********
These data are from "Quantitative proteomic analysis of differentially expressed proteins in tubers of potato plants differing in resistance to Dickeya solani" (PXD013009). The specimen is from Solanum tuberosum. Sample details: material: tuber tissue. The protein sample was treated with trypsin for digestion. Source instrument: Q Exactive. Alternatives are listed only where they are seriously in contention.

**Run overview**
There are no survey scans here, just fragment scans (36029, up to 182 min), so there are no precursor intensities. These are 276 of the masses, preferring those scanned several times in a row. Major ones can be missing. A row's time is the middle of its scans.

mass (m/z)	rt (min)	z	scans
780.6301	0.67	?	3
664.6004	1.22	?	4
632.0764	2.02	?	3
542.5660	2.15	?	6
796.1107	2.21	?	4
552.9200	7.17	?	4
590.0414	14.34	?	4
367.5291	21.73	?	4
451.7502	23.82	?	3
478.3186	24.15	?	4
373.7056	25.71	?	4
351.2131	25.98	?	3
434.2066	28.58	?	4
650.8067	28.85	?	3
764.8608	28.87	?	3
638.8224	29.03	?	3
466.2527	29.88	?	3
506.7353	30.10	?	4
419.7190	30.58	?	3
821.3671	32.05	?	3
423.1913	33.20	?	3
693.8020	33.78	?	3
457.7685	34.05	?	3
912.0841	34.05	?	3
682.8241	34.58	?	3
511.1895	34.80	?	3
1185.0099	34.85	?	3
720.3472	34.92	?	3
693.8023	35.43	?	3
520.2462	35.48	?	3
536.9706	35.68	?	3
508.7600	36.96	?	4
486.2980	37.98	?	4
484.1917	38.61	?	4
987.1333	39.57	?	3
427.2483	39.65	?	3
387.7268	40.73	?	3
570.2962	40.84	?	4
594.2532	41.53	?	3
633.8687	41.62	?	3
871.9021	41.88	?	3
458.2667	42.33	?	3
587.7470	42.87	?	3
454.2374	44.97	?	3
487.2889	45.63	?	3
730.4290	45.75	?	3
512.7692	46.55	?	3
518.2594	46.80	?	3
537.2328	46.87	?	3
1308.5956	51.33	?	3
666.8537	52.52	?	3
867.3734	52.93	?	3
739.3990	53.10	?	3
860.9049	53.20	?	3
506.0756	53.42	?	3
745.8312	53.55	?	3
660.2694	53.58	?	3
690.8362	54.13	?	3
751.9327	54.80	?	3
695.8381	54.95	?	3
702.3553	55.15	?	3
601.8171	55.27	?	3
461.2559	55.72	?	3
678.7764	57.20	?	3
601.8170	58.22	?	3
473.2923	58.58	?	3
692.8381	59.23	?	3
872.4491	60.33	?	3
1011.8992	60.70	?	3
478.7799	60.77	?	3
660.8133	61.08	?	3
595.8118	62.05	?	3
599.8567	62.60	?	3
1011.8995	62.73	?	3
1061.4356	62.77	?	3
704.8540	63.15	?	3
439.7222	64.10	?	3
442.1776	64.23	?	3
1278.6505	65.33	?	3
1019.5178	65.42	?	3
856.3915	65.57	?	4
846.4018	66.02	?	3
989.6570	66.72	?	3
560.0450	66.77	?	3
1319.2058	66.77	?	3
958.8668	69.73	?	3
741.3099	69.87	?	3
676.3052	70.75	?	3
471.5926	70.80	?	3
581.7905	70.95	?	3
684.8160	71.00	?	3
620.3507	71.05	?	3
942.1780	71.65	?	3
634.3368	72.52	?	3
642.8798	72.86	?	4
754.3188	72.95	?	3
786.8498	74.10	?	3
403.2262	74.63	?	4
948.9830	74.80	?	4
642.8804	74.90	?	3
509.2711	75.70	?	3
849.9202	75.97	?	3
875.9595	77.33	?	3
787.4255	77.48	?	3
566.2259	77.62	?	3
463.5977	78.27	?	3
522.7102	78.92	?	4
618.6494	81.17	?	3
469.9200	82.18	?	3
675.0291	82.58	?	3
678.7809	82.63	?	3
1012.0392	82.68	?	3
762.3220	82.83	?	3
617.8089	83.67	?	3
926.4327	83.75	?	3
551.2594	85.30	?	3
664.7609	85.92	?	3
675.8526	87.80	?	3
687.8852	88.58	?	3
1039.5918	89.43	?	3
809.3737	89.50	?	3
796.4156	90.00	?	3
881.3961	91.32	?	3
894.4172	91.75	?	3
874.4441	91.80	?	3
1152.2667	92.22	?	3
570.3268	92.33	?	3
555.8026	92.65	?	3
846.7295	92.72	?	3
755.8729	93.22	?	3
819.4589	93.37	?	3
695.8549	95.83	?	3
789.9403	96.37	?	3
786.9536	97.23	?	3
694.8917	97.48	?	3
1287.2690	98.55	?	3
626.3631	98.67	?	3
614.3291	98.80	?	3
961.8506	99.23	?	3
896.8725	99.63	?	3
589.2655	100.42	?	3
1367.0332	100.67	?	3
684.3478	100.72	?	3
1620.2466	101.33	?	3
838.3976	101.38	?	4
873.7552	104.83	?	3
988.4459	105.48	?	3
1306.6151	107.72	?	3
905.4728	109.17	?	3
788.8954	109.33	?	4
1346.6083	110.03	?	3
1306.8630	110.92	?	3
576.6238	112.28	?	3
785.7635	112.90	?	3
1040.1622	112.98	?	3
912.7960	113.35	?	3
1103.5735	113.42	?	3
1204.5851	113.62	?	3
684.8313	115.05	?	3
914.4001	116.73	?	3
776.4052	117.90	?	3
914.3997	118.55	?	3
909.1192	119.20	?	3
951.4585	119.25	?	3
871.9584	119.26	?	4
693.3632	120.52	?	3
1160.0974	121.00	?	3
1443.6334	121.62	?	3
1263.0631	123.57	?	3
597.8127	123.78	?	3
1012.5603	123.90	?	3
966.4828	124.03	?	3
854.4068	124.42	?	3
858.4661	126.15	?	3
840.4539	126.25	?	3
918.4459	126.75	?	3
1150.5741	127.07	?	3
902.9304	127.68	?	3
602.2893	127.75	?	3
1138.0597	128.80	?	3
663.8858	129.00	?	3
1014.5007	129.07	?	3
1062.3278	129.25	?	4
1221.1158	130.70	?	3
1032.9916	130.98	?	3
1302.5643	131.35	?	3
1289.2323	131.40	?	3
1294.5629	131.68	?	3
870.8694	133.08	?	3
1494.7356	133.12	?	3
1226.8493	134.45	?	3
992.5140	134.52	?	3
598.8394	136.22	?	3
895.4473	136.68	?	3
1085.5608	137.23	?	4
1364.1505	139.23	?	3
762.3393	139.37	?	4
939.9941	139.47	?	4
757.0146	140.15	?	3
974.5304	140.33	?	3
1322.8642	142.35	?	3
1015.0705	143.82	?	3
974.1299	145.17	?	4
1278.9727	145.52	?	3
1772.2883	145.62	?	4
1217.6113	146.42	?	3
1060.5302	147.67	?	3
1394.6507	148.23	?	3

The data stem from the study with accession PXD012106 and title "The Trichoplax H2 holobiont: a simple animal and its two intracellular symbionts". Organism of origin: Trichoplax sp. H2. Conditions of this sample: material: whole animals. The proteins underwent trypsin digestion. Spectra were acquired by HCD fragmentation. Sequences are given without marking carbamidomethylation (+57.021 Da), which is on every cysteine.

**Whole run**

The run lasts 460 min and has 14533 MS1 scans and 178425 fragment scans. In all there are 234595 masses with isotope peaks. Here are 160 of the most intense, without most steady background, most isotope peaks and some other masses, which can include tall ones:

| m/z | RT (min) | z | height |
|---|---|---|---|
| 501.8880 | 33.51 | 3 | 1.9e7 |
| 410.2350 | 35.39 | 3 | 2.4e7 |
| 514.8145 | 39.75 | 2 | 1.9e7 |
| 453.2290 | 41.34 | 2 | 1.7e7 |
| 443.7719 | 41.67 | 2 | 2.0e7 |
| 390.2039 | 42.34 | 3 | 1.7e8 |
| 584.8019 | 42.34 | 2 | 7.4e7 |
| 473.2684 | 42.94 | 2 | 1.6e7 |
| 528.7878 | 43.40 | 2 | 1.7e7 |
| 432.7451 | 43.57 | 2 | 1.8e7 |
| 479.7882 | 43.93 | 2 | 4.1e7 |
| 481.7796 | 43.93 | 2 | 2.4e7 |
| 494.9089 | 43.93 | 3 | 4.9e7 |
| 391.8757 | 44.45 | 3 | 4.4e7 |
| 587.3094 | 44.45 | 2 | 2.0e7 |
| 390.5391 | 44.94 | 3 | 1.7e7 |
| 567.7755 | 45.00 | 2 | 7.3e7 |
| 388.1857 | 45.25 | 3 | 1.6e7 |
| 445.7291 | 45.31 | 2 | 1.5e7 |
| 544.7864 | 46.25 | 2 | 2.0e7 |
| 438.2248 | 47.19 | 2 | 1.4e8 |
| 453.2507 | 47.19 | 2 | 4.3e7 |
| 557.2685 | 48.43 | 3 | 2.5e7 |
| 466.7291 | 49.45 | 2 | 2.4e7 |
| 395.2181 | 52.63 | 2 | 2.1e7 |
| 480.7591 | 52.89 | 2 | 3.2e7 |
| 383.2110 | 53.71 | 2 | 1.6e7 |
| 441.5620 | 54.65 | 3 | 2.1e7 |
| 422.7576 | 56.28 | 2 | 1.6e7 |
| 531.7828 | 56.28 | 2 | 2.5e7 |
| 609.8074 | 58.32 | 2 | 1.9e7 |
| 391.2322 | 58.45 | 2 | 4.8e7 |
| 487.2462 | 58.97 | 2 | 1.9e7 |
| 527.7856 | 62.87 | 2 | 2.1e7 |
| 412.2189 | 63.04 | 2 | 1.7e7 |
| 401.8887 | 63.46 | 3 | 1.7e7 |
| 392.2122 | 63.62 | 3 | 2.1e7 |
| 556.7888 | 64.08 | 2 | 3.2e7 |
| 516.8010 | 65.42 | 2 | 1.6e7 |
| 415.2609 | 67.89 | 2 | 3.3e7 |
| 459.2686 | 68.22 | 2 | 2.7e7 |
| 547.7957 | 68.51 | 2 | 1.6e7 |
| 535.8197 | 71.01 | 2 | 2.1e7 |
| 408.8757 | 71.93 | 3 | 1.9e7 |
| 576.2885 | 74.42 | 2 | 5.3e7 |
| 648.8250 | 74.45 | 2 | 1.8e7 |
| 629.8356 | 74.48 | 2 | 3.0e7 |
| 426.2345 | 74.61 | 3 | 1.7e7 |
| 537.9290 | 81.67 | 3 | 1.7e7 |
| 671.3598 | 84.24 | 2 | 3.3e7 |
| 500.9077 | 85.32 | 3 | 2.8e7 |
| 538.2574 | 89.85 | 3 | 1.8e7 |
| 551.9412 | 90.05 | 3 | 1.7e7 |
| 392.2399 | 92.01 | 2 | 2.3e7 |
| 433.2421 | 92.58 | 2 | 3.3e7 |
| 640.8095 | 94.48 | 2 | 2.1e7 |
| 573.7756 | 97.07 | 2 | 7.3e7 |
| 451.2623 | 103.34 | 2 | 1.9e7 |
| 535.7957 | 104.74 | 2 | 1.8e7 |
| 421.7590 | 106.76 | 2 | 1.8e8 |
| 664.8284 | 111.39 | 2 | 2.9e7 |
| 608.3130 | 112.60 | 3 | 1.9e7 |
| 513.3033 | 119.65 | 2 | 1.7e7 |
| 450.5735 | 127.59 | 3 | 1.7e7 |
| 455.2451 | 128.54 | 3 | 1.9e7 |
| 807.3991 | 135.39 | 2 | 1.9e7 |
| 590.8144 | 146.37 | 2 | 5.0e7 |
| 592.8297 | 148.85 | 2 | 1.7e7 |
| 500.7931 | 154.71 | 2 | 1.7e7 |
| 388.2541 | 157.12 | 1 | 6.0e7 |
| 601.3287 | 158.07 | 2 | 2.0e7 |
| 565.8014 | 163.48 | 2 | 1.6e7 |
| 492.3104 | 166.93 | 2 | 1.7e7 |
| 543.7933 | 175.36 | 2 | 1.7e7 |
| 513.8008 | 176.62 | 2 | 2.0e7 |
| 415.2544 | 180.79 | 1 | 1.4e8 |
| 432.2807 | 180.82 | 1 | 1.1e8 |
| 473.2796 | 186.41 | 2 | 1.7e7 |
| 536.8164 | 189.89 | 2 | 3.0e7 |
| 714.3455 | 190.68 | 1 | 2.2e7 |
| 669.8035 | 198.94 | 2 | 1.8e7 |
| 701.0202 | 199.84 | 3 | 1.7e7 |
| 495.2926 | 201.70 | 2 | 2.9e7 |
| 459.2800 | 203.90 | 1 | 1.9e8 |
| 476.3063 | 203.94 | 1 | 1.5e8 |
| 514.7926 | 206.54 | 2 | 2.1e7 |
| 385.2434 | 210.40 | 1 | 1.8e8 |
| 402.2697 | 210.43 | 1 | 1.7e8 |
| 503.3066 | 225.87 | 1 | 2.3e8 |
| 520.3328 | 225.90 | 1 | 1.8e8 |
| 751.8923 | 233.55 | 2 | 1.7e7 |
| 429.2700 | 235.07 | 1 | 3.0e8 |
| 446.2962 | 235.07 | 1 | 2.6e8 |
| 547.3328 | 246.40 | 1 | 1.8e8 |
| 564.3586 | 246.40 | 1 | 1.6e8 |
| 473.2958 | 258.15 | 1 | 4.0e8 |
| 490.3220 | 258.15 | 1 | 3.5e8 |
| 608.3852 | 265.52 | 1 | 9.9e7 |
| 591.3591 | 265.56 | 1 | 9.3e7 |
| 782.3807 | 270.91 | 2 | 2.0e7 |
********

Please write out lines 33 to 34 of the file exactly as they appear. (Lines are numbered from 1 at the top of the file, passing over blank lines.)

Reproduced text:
693.8023	35.43	?	3
520.2462	35.48	?	3